About this Project

For over 100 years, economists at the University of Chicago worked in close proximity to archaeologists and ancient historians, but they rarely worked together. That began to change with the Economic Analysis of Ancient Trade project (2015–2018).

The first step toward this collaboration took the form of the two-year Working Group on Comparative Economics project at the Neubauer Collegium. Researchers from the Booth School of Business and the Departments of Classics, History, Sociology, Economics, and Near Eastern Languages and Civilizations found common ground by considering how modern concepts of the managerial firm and bound labor might apply to the investigation of ancient markets. An important highlight from that project was a discussion with the economic historian Avner Greif, who shared insights he gained using Transaction Cost Theory and game theory to compare the dynamics of medieval trade in Muslim North Africa and Europe.

The Economic Analysis of Ancient Trade project built on the ideas and close intellectual relationships that the working group forged. The project brought the tools and methods of economics together with the textual and area expertise of historians working on the ancient world to deepen our understanding of the Old Assyrian trading system of the nineteenth century BCE, the earliest documented case of profit-oriented long-distance trade conducted by mercantile entrepreneurs. The researchers focused on a large body of cuneiform tablets that detail long-distance trade along caravan routes that spanned northern Iraq and central Turkey, connecting ancient Assyria and Cappadocia.

Scholars have long debated whether this kind of entrepreneurial, profit-oriented trade was the norm or an exception in ancient times. The Economic Analysis of Ancient Trade project was the first attempt to use a comprehensive, interdisciplinary set of ideas and methods to study the actual mechanisms and dynamics of the trade process. Members of the research team extracted new information from texts and tested the soundness of theoretically derived market models by applying techniques from economic anthropology, New Institutional Economics, game theory, and network analysis. The project developed a collaborative methodology that allows specialists in the ancient world to ask new questions of their evidence. It also offers mathematically oriented economists an empirical testing ground to gauge the veracity of their working models.

The project brought together an unusual mix of scholars in an inaugural workshop to think through the problem of how the various economic models could speak to each other. The project staff then built the evidence base by digitizing thousands of Old Assyrian cuneiform texts using OCHRE, an innovative computational platform developed at the University of Chicago. OCHRE makes possible complex analyses of information from ancient sources, which are then aggregated for statistical analysis that is shaped by specific research questions. Software specialists continually tweaked and improved the methods to strengthen the analysis. Data specialists shared early results with researchers, working together to identify any problems with the approach. Economists presented preliminary research findings to experts on the region and period, and they received valuable feedback.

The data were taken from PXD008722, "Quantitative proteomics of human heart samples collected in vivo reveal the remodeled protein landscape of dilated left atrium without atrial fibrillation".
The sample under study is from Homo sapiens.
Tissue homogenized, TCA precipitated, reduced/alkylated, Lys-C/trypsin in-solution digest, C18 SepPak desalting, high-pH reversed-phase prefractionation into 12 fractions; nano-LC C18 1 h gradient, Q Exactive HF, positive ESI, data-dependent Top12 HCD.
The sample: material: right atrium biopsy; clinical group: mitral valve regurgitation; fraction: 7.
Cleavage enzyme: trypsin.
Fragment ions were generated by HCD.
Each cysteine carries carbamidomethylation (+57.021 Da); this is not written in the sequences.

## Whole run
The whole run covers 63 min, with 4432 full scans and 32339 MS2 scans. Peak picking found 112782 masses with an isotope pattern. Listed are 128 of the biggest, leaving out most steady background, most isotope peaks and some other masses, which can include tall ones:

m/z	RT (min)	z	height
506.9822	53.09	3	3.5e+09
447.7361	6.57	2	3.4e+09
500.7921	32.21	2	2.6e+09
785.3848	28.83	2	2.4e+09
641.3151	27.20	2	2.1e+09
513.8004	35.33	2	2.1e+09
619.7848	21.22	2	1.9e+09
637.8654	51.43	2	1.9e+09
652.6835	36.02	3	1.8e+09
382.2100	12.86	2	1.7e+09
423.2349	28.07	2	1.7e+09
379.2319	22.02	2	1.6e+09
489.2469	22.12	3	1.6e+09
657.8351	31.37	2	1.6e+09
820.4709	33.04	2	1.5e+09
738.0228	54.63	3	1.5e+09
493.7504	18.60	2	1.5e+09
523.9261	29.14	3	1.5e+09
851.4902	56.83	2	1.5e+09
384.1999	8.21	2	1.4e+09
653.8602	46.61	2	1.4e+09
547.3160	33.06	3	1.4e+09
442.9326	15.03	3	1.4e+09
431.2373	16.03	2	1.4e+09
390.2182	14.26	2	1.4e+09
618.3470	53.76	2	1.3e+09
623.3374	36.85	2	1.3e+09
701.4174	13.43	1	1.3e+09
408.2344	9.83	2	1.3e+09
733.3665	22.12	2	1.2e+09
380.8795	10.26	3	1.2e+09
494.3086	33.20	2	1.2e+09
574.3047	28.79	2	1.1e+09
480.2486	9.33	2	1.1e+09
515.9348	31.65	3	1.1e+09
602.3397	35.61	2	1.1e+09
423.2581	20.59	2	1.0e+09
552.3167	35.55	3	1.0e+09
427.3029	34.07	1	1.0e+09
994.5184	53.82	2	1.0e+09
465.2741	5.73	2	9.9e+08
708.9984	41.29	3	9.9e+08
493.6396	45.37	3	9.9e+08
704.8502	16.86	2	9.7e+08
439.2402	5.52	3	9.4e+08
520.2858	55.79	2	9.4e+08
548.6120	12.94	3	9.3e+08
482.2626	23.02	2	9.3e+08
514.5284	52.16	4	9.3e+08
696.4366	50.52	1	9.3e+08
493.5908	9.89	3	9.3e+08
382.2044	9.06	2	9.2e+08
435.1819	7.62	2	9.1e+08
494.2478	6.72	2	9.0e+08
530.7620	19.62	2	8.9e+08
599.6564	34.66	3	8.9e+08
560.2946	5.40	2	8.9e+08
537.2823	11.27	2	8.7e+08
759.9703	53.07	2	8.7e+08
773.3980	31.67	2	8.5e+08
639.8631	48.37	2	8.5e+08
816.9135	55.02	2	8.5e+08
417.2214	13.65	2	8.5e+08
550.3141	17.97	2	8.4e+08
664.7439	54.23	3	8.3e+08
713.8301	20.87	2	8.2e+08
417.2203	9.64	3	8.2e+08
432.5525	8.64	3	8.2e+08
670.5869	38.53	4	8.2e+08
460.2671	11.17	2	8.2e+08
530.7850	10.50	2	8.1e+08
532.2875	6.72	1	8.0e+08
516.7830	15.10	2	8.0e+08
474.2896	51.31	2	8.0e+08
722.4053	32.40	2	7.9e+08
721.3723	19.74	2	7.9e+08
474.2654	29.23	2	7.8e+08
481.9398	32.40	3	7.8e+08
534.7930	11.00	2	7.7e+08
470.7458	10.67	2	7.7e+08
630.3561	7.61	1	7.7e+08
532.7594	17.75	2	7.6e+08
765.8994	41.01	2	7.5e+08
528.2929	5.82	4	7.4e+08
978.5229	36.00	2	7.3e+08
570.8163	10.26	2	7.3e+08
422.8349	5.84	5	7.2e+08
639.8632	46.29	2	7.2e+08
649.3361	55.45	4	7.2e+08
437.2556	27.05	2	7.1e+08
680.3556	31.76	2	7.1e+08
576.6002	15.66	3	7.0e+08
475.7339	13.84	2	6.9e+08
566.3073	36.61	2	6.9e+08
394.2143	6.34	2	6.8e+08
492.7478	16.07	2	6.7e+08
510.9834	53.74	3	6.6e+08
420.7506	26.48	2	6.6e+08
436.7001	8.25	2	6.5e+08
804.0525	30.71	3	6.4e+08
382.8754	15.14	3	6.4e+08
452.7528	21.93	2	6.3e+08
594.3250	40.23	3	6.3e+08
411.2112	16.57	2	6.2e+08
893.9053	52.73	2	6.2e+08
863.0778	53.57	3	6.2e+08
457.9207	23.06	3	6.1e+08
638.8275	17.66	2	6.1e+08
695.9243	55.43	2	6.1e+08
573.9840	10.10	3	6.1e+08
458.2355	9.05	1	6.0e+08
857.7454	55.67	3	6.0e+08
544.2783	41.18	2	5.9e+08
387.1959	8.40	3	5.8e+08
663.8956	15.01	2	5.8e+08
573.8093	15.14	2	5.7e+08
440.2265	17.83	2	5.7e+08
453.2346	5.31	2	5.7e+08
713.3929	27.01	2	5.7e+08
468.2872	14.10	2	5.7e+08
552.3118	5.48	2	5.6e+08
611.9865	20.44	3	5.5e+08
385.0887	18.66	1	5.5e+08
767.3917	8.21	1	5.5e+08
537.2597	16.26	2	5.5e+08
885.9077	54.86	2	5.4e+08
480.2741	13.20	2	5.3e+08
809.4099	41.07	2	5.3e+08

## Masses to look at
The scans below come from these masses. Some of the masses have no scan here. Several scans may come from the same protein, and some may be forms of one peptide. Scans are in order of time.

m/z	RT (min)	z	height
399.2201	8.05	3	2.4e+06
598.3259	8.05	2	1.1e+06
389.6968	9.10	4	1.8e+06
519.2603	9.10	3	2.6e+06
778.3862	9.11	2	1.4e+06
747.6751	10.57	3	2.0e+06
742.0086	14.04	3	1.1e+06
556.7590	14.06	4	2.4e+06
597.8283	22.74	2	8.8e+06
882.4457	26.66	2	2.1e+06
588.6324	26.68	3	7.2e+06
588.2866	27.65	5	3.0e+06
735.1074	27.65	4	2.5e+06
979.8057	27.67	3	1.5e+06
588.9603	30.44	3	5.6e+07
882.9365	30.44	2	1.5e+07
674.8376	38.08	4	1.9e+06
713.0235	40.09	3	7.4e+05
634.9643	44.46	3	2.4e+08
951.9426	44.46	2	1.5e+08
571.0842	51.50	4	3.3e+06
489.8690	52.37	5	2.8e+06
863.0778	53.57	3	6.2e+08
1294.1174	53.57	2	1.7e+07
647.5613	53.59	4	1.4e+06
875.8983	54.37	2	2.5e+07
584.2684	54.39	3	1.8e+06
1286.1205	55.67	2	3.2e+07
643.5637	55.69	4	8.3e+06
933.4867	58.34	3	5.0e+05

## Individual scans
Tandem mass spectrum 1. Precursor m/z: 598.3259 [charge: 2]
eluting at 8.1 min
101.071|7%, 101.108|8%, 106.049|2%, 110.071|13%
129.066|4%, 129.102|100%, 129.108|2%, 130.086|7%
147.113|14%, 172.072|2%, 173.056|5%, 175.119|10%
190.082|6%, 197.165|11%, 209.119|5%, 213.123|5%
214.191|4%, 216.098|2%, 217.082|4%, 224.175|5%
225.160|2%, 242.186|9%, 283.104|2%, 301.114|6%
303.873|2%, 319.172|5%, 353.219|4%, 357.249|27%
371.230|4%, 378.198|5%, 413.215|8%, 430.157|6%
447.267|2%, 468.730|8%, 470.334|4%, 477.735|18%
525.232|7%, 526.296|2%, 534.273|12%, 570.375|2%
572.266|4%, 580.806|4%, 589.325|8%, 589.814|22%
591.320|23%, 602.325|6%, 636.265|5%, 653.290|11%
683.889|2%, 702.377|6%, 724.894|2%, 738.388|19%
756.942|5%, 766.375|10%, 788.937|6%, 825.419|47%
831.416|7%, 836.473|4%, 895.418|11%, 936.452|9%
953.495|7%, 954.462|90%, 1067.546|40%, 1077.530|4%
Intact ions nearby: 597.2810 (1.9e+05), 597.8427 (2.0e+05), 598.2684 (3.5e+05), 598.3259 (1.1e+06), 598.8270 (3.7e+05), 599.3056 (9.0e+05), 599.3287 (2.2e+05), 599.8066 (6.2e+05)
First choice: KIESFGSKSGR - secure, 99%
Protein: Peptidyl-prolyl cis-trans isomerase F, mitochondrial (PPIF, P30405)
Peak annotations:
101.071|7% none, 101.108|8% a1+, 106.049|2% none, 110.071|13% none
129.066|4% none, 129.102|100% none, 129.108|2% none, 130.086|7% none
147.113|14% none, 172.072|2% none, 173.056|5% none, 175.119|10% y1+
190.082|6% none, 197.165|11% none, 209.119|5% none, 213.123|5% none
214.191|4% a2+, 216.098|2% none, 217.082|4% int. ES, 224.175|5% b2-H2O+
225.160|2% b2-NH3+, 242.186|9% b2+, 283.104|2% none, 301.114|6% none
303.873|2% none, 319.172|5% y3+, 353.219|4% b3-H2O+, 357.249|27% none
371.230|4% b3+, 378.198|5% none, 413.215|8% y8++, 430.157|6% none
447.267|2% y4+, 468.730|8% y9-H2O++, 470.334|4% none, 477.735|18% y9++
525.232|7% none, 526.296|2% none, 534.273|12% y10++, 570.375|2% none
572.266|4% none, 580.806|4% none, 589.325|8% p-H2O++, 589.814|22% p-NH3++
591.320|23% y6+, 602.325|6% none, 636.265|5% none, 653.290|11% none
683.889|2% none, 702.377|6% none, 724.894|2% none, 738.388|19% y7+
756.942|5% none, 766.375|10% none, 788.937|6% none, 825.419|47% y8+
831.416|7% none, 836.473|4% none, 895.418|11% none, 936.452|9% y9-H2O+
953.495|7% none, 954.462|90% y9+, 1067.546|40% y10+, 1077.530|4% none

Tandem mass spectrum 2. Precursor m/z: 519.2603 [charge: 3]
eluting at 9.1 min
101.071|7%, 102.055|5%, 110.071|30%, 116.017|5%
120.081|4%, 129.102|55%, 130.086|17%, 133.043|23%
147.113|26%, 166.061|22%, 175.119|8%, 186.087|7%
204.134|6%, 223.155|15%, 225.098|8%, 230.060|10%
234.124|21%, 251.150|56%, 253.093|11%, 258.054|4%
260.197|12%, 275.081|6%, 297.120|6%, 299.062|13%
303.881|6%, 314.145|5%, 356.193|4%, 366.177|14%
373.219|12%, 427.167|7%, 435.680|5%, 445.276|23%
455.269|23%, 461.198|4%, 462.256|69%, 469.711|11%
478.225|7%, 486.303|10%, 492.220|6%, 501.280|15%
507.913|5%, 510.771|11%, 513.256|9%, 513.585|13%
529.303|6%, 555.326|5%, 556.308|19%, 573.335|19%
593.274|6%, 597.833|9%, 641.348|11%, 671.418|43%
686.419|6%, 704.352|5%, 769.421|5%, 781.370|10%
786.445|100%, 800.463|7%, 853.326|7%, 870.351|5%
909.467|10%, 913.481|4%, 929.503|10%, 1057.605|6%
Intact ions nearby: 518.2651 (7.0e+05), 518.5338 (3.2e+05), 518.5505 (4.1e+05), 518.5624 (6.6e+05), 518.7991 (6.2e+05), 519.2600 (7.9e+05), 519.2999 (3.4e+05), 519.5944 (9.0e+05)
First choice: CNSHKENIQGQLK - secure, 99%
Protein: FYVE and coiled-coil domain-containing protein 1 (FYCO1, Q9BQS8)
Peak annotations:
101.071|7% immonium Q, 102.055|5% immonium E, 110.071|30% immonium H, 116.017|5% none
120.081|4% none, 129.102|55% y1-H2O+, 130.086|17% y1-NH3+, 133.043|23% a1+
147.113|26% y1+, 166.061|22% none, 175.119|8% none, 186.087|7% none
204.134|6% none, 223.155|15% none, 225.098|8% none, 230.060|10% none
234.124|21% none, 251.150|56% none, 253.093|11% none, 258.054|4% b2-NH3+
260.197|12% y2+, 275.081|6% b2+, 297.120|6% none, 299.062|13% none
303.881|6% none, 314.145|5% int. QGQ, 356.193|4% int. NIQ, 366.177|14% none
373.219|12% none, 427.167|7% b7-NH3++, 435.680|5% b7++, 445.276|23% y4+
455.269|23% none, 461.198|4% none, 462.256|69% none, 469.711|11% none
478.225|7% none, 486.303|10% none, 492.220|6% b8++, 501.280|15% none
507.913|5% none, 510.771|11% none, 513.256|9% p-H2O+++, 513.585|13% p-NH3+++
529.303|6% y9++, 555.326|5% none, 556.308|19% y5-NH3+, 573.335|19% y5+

These early encounters confirmed the need for continuous software innovations throughout the digitization process. The end result was a refined technique that served the team well and will benefit other researchers on later projects. At the same time, the core group of economists integrated the new data into their ongoing analyses of these ancient markets and continued to present their findings to other economists. Kerem Coşar was able to infer the location of ancient cities otherwise lost from the historical record by using a structural gravitational model of trade—a powerful example of the value of this sort of complex interdisciplinary approach.

This example of “lost cities found” is an early indicator of how important the project may turn out to be. The model Coşar used revealed important information about the economic landscapes of the Bronze Age—where people chose to live, what they produced, and how they traded. But it also has immediate relevance to economists and policymakers, who analyze the same processes to shape policy. The models developed and refined through the Economic Analysis of Ancient Trade project did not merely improve our understanding of the drivers and mechanisms that governed Old Assyrian trade—though that is, in itself, an important result. Using the past to improve the efficacy of economic modeling for the present, the project presents an opportunity for direct positive impact. Knowledge generated in relation to trade that occurred thousands of years ago may help improve the economic policies of the twenty-first century.

Image: Map of Anatolia, circa 1880 BC (cartography by Ivan d’Hostingue and Gojko Barjamovic, in Gojko Barjamovic, A Historical Geography of Anatolia in the Old Assyrian Colony Period (Copenhagen: Museum Tusculanum Press, 2011).


Ancient Data, Modern Math and the Hunt for 11 Lost Cities of the Bronze Age

November 13, 2017

The Washington Post reports on new findings by the research team on the Neubauer Collegium Economic Analysis of Ancient Trade project.

Project Updates

Recent Publications

The Making of the Ancient Greek Economy: Institutions, Markets, and Growth in the City-States
In this English-language translation of his acclaimed work, Alain Bresson offers a new theoretical framework for studying the economy of ancient Greece.


There are no events associated with this project yet.